The Navigator supposed he should be thankful that his Captain was a child. Had she weighed a little more, it simply wouldn’t have been feasible for her to dangle from the mechanical arm for as long as she had. It was a pain in Nav’s mechanical neck to lower the ship down just far enough for Annie to safely get down. He and Mr. Regal rejoined their fellow expeditionaries shortly thereafter. His captain was furiously massaging her shoulder. From what he understood of human anatomy, dangling from one arm for the roughly eight minutes she had done it would have hurt severely, but she didn’t complain.

“That was crazy cool!” Nate cried out.

Annie ignored the compliment.

“Shouldn’t have been necessary in the first place.” she dismissed, “Mr. Navigator, we’re all here, yes?”

“Yes ma’am, all crew of the Nightingale, the Void knave, as well as ms. Amaris, are accounted for!” Nav paused, feeling he should point out a remaining detail “Though Merchant-Captain Ashur and his ‘crew’ are likely still waiting to meet us in the vault.”

“Sorry darling, but did I just hear you say that we’ve left that rogue, Mr. Ashur, alone with our treasure?”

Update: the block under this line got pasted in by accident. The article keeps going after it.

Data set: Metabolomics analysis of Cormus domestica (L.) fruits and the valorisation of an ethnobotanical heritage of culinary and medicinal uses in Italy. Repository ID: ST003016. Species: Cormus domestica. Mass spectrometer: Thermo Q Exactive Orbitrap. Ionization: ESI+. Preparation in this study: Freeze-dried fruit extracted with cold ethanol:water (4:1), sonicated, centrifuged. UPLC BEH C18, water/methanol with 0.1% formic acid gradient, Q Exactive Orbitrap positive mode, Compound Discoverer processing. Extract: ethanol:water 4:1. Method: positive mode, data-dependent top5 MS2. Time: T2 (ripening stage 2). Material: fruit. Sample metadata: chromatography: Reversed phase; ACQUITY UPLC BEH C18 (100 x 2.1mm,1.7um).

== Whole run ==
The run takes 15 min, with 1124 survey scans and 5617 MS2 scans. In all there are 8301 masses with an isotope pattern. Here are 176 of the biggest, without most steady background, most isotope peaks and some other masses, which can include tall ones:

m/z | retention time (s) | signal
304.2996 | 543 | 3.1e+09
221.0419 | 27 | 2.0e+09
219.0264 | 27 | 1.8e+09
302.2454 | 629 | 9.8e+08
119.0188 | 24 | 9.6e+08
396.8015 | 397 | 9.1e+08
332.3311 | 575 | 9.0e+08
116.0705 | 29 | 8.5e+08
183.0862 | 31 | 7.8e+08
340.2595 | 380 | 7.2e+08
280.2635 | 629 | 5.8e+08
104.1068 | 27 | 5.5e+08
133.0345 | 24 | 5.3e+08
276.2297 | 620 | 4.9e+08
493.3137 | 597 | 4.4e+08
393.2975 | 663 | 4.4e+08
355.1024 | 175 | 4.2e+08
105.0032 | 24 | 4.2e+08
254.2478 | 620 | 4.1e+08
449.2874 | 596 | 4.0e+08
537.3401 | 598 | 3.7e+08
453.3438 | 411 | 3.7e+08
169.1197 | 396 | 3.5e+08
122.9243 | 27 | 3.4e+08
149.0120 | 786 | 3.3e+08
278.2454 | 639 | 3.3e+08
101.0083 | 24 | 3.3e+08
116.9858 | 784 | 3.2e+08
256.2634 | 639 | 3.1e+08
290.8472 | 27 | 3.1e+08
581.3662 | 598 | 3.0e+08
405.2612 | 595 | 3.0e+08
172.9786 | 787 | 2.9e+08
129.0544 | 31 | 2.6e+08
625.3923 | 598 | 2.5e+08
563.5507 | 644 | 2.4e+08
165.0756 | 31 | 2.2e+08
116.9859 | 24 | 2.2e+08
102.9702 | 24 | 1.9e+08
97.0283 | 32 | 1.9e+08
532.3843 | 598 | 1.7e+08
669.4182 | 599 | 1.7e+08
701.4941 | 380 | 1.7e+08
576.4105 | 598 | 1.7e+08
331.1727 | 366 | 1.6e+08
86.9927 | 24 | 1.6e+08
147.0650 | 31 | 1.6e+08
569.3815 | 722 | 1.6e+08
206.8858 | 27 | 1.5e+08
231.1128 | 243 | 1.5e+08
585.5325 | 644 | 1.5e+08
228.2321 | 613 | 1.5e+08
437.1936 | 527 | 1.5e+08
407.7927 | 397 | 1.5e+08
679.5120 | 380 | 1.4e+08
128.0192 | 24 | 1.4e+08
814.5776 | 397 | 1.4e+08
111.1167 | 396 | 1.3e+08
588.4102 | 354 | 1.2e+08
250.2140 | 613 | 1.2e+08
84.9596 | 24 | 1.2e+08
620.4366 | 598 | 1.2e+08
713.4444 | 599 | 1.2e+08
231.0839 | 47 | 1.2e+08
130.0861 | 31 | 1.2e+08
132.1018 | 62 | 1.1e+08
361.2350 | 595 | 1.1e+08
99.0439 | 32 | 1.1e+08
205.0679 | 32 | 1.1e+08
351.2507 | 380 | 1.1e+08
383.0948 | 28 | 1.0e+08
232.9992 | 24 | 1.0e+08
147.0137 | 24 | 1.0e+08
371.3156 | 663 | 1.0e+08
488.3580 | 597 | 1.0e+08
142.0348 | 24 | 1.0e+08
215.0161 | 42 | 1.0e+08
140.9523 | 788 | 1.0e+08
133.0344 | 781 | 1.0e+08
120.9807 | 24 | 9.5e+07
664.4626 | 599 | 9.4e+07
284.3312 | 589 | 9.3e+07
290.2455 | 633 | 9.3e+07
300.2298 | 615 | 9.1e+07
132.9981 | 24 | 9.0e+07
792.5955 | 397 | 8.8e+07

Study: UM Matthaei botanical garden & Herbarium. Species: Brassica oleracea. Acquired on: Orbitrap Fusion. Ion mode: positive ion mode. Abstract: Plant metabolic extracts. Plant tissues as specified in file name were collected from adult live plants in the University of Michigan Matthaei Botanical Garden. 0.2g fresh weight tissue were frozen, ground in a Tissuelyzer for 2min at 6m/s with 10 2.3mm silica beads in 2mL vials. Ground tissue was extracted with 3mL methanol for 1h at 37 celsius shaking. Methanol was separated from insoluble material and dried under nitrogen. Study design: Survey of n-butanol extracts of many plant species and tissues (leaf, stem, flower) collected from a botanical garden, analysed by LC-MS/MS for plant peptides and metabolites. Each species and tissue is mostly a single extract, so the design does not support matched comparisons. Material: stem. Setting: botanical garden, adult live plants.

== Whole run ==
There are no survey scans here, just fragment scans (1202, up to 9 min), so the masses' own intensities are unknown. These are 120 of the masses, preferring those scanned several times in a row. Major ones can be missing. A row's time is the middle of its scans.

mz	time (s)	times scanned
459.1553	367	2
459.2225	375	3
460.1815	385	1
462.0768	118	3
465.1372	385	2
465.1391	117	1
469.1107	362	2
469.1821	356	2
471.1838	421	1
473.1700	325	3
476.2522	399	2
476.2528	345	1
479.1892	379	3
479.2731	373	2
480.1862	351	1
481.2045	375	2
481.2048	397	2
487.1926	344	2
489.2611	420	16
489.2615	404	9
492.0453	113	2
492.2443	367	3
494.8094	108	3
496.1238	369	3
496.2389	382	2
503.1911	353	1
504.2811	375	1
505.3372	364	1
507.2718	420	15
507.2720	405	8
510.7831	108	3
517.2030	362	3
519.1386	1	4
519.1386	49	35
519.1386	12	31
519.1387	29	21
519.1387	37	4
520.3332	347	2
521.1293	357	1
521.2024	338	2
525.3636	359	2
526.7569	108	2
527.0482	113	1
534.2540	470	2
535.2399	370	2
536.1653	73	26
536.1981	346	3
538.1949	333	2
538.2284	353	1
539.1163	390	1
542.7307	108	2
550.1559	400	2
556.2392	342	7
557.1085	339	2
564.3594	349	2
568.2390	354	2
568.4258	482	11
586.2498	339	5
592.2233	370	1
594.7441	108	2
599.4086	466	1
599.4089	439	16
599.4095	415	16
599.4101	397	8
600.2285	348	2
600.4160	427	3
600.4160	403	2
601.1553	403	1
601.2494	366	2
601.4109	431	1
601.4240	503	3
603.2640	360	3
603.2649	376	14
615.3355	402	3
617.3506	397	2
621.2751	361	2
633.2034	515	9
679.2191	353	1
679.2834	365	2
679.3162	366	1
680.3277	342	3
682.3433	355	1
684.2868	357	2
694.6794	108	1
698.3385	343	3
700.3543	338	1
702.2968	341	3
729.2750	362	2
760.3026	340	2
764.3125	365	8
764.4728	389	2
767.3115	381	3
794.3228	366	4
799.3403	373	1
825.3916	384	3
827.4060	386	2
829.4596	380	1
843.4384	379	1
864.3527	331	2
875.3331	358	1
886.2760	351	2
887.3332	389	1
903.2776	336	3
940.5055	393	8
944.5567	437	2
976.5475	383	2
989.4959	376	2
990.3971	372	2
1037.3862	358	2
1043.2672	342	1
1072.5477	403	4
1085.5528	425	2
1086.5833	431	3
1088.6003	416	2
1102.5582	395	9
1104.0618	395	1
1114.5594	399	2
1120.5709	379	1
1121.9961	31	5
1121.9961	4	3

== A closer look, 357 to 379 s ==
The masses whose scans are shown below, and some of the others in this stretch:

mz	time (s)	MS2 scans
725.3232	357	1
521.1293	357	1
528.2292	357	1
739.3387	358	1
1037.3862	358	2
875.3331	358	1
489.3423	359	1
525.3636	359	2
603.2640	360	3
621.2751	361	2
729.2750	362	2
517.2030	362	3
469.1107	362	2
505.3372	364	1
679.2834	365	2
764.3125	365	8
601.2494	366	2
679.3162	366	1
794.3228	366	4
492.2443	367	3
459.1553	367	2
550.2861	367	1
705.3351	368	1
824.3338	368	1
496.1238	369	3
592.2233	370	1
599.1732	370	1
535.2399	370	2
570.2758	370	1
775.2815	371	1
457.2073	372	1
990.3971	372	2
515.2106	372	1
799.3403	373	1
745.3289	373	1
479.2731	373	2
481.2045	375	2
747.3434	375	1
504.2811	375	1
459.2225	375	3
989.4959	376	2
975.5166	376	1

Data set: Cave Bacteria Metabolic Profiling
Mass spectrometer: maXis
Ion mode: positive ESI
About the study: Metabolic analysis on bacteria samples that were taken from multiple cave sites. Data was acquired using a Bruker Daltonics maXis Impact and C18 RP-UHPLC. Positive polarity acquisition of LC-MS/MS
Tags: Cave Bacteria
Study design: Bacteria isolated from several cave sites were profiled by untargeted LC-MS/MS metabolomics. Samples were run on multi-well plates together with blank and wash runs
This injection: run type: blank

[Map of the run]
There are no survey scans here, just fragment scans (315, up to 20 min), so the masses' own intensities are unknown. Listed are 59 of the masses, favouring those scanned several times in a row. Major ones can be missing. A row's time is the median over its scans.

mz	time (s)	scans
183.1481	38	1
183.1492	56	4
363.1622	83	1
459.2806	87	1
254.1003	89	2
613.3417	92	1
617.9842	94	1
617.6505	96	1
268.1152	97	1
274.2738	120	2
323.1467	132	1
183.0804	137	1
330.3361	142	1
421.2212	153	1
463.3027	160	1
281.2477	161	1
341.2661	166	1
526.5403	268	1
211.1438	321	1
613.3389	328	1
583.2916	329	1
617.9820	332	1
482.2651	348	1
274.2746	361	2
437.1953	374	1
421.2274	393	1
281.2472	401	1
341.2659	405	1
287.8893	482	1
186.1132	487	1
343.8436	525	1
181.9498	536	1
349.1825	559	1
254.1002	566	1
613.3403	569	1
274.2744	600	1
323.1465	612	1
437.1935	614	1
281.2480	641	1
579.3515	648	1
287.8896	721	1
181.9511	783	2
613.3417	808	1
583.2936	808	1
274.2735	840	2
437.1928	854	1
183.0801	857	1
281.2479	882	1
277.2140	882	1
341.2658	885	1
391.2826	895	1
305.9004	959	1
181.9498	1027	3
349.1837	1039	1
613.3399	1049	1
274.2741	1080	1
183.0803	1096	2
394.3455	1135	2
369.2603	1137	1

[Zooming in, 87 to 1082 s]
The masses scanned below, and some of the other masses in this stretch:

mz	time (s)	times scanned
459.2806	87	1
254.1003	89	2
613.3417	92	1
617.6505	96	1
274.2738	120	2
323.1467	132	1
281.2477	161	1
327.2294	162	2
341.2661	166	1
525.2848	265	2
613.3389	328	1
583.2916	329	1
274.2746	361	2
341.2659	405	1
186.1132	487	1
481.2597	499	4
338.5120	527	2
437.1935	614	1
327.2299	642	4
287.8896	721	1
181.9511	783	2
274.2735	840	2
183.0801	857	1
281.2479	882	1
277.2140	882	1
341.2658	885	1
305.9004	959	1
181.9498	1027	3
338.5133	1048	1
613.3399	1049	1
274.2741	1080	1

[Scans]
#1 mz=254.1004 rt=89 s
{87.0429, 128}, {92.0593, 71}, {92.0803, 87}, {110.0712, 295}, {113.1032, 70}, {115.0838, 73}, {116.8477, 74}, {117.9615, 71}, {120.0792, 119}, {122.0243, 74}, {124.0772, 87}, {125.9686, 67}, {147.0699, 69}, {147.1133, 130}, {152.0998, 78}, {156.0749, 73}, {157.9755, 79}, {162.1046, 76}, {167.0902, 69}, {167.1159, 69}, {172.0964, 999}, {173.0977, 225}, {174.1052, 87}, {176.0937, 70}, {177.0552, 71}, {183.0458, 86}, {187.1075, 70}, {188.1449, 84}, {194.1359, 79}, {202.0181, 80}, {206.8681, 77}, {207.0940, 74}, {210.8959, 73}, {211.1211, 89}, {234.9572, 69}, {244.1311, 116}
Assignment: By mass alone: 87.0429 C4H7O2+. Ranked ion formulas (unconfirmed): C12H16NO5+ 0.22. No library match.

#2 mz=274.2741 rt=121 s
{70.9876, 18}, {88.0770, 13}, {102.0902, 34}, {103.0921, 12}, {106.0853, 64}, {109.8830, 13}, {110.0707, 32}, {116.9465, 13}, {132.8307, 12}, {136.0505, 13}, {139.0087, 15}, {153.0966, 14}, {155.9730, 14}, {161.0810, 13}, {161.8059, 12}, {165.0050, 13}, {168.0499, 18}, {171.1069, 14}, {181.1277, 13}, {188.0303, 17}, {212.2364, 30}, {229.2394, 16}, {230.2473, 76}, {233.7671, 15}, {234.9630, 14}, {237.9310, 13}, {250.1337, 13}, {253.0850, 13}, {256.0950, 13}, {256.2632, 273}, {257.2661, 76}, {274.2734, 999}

Kaori and Nate’s eyes went wide as dinner plates.

“He’s not going to double-cross us.” Stated Annie, with confidence.

The others clearly didn’t agree as they were already sprinting towards the keep.

Nav felt it was quite unprofessional to disregard his captain’s statement, but humans acted strangely when frightened.

Nate was in such a rush to reach the vault door that he simply didn’t bother to slow down in order to stop himself, falling onto his back instead in a desperate effort to not slide past the door. Kaori had beaten him there of course and had no such difficulty stopping. He was a little jealous from his comfy position on the floor. He peered into the room and was greeted with the sight of Ashur, leaning against a wall, clutching the device they had all worked so hard for. His jackal-like face filled with the ‘I’ve got you right where I want you’ grin that seemed to be his favourite expression.